Your revolution was dumb and it filled us with refugees: A Canadian take on the American Revolutionary War | National Post
To be clear; Canada loves you, United States. You buy our oil, you made Drake a superstar and you haven’t invaded us for 205 years. As Poland and Ukraine keep reminding us, we really couldn’t ask for a better superpower neighbour.
However, just because it all worked out doesn’t mean that starting a brutal war over a tax dispute wasn’t a bit of an overreaction. As the National Post’s own Conrad Black wrote in a 2013 history of the United States, the Founding Fathers “do not deserve the hallelujah chorus ululated to them incessantly for 235 years.”
Canada had to fend off an invasion during the Revolutionary War, after all, so consider us qualified to deliver this Independence Day buzzkill.
The colonists weren’t fighting a “tyrannical” king so much as they were fighting one of the world’s most democratic nations
The Declaration of Independence places sole responsibility on Britain’s George III for establishing what Americans called “an absolute tyranny over these states.” But George III wasn’t an autocrat. While his power was much greater than the current Queen’s, he had an elected House of Commons and a prime minister to check him. Parliamentarians were free to heckle British war plans, and members of the British press (the freest in the world at the time) openly sided with the colonists. British democracy was far from universal, of course, with voting barred to women, Catholics and the lower classes — and with representation ridiculously concentrated in rural areas. But it was not a far cry from the soon-to-be-independent United States, whose first presidential election would only see about six per cent of the population eligible to vote.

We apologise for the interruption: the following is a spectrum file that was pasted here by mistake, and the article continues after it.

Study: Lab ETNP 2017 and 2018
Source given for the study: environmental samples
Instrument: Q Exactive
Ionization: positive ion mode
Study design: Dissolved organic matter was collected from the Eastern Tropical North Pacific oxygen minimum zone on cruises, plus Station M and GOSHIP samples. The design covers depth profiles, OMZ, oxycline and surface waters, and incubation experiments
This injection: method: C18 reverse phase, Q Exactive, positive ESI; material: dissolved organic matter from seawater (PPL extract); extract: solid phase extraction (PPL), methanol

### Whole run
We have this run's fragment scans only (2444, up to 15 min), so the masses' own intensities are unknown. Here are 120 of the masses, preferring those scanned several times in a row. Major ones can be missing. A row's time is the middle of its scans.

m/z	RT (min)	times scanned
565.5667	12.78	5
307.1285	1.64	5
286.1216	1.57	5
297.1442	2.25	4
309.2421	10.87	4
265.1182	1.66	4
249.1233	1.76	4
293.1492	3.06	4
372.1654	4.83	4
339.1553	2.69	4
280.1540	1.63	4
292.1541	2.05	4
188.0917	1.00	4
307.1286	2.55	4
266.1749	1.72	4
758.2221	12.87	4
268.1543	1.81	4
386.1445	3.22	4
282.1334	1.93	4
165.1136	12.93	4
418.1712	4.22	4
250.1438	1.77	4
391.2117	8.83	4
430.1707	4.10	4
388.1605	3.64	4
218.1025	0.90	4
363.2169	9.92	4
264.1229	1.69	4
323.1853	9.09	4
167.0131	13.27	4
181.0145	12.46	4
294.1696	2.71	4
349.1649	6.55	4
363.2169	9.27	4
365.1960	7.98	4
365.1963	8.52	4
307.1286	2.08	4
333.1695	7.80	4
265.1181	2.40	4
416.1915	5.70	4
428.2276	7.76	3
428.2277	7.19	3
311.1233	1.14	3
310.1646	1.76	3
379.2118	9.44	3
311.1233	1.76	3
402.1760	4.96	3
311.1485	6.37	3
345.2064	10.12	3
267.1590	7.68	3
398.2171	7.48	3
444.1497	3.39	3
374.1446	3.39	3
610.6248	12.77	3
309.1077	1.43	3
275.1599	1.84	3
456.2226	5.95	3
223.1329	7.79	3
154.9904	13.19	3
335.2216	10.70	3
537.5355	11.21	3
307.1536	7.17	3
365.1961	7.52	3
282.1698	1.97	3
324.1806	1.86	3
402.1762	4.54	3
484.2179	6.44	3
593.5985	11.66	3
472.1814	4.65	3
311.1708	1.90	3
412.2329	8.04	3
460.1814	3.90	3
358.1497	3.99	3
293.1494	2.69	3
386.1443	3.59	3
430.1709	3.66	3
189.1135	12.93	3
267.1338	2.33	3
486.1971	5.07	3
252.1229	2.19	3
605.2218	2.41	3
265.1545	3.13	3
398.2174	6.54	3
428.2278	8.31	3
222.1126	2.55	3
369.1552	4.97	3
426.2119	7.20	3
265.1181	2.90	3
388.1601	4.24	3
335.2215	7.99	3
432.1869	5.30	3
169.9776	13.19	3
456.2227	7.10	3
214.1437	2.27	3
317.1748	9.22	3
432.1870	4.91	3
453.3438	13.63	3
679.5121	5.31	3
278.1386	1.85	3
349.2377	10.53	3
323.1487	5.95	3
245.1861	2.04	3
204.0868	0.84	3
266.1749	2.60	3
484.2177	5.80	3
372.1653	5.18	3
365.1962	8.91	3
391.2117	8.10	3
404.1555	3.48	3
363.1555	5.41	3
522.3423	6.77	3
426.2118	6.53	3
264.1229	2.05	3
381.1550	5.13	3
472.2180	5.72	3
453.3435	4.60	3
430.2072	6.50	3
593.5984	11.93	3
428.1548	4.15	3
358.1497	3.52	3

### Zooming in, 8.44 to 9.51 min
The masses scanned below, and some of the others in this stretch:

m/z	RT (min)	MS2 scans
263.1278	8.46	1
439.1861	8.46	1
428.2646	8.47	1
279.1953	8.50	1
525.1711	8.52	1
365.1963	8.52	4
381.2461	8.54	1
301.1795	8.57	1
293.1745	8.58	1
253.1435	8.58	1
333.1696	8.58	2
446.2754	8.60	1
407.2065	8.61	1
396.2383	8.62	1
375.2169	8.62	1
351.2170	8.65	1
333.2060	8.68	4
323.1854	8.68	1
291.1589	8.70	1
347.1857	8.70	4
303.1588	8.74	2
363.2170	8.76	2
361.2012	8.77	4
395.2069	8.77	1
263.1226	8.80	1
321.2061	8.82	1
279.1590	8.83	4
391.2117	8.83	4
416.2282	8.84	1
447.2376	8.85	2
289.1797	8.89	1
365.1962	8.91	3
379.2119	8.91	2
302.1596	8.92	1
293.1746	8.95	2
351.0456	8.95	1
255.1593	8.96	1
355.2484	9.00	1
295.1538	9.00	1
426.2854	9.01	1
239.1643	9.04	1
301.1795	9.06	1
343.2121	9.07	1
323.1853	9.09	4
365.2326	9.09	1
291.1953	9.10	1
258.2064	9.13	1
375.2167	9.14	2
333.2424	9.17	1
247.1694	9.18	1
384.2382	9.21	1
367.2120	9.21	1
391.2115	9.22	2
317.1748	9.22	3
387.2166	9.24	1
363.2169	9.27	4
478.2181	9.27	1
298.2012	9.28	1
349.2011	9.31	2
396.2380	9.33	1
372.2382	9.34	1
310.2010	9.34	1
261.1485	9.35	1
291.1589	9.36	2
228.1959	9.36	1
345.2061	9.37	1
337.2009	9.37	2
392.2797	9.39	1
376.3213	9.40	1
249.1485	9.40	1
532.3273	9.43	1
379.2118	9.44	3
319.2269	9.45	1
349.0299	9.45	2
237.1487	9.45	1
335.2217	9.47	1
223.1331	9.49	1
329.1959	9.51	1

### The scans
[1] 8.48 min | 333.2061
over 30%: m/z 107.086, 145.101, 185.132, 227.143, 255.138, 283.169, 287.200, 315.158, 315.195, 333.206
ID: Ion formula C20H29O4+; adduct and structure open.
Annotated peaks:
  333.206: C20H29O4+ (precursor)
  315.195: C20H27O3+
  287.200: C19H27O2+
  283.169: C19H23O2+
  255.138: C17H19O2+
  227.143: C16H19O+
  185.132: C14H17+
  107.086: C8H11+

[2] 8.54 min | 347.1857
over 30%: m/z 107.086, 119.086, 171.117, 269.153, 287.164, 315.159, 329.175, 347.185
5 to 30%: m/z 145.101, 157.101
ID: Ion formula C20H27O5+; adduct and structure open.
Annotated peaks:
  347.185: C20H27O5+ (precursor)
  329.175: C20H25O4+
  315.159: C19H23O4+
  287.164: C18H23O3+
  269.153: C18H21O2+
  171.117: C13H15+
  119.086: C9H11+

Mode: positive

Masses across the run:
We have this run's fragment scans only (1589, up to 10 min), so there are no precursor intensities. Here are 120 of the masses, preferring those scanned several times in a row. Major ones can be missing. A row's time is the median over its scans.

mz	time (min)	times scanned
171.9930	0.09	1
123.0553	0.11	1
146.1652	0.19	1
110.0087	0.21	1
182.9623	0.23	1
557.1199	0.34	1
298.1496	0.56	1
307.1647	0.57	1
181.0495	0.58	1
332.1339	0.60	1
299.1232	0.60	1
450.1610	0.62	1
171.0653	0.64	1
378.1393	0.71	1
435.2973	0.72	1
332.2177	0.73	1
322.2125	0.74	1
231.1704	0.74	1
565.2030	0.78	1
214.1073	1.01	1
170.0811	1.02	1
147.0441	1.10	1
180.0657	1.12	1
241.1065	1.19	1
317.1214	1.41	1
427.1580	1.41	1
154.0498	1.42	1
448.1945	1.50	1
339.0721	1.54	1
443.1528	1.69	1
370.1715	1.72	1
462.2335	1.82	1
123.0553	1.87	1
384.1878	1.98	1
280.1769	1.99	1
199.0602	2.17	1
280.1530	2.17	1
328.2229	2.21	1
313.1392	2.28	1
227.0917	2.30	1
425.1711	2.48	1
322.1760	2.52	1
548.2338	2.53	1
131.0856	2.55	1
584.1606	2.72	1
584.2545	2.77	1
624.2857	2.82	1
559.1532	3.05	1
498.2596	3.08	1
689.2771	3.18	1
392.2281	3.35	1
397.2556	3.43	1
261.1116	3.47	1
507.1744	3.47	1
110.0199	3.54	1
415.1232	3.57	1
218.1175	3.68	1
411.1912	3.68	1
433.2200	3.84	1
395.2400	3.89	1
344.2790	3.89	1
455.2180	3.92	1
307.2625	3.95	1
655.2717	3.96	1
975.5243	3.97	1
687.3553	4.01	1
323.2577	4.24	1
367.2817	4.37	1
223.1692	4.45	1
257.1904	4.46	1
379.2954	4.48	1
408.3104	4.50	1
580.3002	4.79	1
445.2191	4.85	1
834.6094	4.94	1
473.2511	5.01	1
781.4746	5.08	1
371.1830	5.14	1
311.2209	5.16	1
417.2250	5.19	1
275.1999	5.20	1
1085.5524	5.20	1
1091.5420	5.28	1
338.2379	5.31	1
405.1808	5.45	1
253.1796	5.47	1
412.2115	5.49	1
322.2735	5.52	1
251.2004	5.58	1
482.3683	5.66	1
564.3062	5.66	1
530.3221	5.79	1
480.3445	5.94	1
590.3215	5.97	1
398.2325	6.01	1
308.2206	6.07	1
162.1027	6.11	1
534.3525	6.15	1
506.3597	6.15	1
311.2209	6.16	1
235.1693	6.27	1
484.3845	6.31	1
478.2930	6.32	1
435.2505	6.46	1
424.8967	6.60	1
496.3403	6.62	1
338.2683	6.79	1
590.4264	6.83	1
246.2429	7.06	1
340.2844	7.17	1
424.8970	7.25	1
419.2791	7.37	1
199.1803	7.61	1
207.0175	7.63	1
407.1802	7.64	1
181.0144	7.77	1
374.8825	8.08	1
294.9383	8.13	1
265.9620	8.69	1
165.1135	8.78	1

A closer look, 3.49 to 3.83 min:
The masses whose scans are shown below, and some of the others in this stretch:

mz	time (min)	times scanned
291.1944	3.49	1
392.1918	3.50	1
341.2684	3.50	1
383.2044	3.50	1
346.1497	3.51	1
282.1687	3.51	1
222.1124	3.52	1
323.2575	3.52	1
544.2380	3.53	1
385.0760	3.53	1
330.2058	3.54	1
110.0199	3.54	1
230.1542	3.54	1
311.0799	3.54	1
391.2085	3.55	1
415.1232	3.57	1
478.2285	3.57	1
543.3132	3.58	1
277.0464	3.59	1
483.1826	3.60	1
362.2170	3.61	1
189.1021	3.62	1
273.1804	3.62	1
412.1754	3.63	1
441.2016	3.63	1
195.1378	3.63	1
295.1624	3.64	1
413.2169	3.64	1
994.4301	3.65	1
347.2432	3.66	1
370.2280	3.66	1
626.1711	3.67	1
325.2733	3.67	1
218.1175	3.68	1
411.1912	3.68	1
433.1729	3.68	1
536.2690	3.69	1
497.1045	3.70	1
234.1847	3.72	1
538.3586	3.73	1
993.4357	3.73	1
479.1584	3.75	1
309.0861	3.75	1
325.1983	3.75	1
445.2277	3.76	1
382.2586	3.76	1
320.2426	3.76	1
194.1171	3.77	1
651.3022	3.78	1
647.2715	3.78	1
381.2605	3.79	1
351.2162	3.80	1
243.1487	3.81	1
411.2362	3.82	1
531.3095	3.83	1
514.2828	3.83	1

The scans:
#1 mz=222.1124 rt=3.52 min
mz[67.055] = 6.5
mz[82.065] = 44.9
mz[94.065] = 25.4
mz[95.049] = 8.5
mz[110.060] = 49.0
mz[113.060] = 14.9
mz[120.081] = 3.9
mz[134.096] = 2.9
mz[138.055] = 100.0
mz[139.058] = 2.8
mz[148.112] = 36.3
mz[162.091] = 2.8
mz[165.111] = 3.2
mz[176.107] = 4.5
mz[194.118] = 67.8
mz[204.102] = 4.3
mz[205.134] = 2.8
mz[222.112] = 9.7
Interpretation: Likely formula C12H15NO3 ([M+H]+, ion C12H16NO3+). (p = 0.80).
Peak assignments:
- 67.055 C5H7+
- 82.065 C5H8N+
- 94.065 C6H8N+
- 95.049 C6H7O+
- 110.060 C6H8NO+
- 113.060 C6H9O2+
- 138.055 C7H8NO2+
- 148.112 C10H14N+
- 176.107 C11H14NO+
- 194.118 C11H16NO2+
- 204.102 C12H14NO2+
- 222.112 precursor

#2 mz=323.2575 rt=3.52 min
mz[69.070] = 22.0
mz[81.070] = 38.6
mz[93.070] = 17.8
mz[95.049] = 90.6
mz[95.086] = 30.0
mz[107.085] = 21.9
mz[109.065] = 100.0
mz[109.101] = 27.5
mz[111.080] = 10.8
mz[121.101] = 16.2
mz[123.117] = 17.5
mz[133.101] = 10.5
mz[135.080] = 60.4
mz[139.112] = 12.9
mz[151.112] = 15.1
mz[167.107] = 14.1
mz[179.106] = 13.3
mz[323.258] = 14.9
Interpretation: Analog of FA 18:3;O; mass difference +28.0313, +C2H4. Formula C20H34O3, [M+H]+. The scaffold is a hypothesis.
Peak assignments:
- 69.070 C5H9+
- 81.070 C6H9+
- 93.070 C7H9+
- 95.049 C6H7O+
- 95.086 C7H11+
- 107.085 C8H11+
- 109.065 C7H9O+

The war did involve an autocratic tyrant though … on the colonists’ side
Speaking of autocrats, the American rebels counted one of the world’s most notorious as their best friend in Europe. Louis XVI, the absolute monarch of France, wholeheartedly backed the colonists’ cause as a way to embarrass the English. France smuggled weapons and advisers to the rebels, dispatched thousands of troops to the colonies and ordered its navy to travel the world and harass British efforts to supply their North American armies. Historians generally agree that, without French support, the British would likely have crushed the American Revolution. Meanwhile, the incredible cost of the American proxy war helped to lead an unstable France ever closer to financial ruin, revolution and, ultimately, the execution of Louis. So in effect, the United States owes its existence to an impulsive dictator who ran his country into the ground so hard that he got himself beheaded.